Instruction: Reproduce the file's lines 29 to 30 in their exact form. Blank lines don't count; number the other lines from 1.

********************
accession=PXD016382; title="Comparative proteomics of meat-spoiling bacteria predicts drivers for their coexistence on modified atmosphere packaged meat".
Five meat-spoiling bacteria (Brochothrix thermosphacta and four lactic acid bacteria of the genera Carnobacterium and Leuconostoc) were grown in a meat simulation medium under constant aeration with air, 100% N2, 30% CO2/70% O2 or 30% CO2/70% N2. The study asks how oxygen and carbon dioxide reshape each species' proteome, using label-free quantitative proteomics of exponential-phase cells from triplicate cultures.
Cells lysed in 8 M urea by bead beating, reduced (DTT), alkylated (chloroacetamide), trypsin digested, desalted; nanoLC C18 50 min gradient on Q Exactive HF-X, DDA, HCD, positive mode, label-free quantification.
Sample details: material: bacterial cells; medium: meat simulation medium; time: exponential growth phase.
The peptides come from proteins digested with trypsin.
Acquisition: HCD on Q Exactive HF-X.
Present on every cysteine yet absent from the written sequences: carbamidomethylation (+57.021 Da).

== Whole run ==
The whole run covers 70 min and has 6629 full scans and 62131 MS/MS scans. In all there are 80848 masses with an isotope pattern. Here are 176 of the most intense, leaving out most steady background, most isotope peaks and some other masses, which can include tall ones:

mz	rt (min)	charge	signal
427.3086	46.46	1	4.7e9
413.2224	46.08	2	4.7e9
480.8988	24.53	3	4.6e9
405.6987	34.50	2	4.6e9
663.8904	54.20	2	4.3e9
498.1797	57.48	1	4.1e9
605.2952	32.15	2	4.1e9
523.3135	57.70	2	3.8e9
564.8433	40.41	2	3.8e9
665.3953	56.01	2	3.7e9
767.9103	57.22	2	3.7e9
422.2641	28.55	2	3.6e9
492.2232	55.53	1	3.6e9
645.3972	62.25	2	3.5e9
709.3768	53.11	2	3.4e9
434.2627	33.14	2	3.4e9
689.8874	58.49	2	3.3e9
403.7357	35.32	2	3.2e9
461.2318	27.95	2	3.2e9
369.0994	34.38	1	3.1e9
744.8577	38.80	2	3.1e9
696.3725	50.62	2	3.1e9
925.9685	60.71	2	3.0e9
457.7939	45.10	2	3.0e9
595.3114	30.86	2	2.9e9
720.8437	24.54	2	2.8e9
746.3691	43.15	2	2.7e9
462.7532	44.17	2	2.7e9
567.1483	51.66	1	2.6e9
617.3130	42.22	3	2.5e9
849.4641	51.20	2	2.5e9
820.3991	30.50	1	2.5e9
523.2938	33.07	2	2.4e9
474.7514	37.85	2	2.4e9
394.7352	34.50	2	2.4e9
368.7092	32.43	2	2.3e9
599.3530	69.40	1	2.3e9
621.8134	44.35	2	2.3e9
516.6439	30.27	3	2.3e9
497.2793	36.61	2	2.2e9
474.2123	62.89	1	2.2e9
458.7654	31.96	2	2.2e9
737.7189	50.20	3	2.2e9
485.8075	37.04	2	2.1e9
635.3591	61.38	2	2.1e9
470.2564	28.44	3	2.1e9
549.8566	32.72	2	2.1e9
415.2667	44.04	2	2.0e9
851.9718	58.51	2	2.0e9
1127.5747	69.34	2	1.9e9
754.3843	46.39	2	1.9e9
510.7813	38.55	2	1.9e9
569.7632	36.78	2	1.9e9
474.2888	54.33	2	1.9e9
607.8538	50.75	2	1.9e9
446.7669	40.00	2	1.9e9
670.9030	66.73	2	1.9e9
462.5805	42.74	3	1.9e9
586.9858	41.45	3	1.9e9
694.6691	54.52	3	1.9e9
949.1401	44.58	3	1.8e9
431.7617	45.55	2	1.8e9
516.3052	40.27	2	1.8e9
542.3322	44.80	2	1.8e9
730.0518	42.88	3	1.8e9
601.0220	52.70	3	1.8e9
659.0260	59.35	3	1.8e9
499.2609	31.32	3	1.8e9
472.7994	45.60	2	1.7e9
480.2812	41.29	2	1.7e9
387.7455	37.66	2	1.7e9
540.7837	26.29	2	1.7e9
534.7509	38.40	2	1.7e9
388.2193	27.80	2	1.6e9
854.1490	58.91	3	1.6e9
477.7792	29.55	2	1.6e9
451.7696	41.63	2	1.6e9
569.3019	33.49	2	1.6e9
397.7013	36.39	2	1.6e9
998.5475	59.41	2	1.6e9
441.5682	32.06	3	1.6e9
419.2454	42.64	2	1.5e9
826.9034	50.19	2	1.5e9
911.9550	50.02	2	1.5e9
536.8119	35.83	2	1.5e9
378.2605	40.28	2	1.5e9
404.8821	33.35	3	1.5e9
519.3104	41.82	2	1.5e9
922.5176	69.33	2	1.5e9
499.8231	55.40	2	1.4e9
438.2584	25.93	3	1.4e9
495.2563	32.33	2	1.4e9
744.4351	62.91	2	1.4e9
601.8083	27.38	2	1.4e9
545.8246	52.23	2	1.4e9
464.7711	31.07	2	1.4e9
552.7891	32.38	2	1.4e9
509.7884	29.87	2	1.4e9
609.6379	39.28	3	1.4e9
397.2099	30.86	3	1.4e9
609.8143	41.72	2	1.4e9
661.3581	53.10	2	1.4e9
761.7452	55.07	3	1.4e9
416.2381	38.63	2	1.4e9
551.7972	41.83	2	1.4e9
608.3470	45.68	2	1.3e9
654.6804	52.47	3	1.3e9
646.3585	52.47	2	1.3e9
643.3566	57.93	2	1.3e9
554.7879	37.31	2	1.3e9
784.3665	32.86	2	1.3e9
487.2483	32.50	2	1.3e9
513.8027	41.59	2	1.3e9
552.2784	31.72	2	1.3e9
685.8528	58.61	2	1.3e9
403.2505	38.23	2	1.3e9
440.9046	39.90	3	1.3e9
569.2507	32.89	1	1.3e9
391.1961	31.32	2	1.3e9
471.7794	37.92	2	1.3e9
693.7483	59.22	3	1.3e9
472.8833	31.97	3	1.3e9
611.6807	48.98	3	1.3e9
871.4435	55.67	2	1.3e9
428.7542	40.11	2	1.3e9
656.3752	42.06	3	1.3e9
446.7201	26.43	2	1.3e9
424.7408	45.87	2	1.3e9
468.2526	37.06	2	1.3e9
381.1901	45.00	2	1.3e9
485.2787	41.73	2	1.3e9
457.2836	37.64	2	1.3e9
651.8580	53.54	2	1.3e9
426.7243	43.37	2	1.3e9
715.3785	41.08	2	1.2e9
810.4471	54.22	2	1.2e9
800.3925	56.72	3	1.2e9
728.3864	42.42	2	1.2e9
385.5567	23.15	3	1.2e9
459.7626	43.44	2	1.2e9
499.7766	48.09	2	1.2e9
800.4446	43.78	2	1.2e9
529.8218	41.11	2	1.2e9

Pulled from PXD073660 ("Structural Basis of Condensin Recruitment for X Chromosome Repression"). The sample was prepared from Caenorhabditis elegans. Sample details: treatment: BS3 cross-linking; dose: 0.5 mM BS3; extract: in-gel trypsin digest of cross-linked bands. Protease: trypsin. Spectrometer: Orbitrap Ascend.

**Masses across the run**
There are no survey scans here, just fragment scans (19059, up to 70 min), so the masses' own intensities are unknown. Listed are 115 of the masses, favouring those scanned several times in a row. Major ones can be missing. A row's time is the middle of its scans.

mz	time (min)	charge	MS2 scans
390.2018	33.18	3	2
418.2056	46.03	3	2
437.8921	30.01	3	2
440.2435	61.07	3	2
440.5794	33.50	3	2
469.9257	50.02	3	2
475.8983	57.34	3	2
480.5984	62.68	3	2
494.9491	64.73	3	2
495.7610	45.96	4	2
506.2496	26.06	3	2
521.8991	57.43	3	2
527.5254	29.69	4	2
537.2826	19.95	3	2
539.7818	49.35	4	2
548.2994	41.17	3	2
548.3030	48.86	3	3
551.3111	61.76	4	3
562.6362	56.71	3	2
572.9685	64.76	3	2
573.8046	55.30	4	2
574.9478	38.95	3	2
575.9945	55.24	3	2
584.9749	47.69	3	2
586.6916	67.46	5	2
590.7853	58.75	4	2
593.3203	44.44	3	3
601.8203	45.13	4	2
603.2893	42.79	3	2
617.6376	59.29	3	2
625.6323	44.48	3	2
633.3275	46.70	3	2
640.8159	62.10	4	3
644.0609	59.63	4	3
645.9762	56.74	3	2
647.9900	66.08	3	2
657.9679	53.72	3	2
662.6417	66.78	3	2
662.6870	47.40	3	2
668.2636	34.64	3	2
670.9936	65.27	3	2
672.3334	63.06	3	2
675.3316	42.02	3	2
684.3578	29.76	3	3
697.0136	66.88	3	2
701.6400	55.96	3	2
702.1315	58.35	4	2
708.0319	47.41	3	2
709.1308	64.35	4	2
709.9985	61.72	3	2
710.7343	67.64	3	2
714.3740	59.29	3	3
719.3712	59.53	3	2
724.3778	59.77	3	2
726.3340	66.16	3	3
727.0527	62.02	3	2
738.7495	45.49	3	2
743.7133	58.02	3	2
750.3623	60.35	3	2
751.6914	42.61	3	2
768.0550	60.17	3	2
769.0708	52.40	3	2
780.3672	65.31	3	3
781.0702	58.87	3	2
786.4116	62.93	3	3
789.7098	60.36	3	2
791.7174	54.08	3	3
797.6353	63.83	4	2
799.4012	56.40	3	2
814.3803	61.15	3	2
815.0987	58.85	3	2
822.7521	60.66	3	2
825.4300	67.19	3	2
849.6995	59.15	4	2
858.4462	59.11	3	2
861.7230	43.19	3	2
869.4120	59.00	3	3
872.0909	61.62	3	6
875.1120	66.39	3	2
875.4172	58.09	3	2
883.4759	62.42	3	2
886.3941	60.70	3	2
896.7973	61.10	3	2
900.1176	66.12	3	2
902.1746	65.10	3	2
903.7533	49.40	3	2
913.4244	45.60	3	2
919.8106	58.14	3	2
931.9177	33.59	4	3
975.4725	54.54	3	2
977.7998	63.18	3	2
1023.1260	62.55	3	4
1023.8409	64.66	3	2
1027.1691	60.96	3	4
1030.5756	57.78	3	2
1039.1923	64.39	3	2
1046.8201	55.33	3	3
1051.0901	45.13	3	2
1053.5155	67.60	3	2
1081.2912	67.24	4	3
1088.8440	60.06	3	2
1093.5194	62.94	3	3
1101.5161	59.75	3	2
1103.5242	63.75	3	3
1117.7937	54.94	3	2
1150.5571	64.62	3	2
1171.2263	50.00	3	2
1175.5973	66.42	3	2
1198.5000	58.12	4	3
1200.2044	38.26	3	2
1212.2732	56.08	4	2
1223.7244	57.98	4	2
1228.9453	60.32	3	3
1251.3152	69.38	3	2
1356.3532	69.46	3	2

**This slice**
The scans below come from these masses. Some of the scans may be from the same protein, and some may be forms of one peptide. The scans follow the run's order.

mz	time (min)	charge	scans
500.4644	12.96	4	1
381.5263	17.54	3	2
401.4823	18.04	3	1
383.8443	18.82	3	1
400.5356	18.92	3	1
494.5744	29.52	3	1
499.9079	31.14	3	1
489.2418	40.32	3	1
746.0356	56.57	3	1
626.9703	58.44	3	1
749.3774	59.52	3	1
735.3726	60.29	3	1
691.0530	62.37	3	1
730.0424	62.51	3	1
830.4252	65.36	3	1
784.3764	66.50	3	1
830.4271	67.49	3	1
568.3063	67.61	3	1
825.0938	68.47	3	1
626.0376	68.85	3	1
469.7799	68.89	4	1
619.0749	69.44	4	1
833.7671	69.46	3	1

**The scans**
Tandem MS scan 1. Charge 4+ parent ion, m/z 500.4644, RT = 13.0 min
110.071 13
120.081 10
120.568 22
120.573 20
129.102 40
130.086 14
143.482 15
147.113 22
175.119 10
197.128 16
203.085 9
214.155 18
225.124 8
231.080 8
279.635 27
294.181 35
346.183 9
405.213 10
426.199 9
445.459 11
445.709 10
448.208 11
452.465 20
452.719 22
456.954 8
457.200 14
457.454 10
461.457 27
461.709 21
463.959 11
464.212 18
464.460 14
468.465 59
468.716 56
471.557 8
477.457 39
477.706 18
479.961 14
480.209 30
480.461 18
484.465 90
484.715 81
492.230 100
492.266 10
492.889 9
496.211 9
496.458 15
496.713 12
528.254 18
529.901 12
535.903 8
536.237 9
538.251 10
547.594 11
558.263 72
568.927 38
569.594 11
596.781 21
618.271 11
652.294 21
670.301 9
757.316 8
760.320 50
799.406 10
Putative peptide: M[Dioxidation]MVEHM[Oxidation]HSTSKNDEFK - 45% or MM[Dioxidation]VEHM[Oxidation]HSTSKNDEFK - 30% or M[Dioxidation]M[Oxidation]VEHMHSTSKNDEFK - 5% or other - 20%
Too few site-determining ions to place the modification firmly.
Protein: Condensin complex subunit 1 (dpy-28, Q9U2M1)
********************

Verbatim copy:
461.2318	27.95	2	3.2e9
369.0994	34.38	1	3.1e9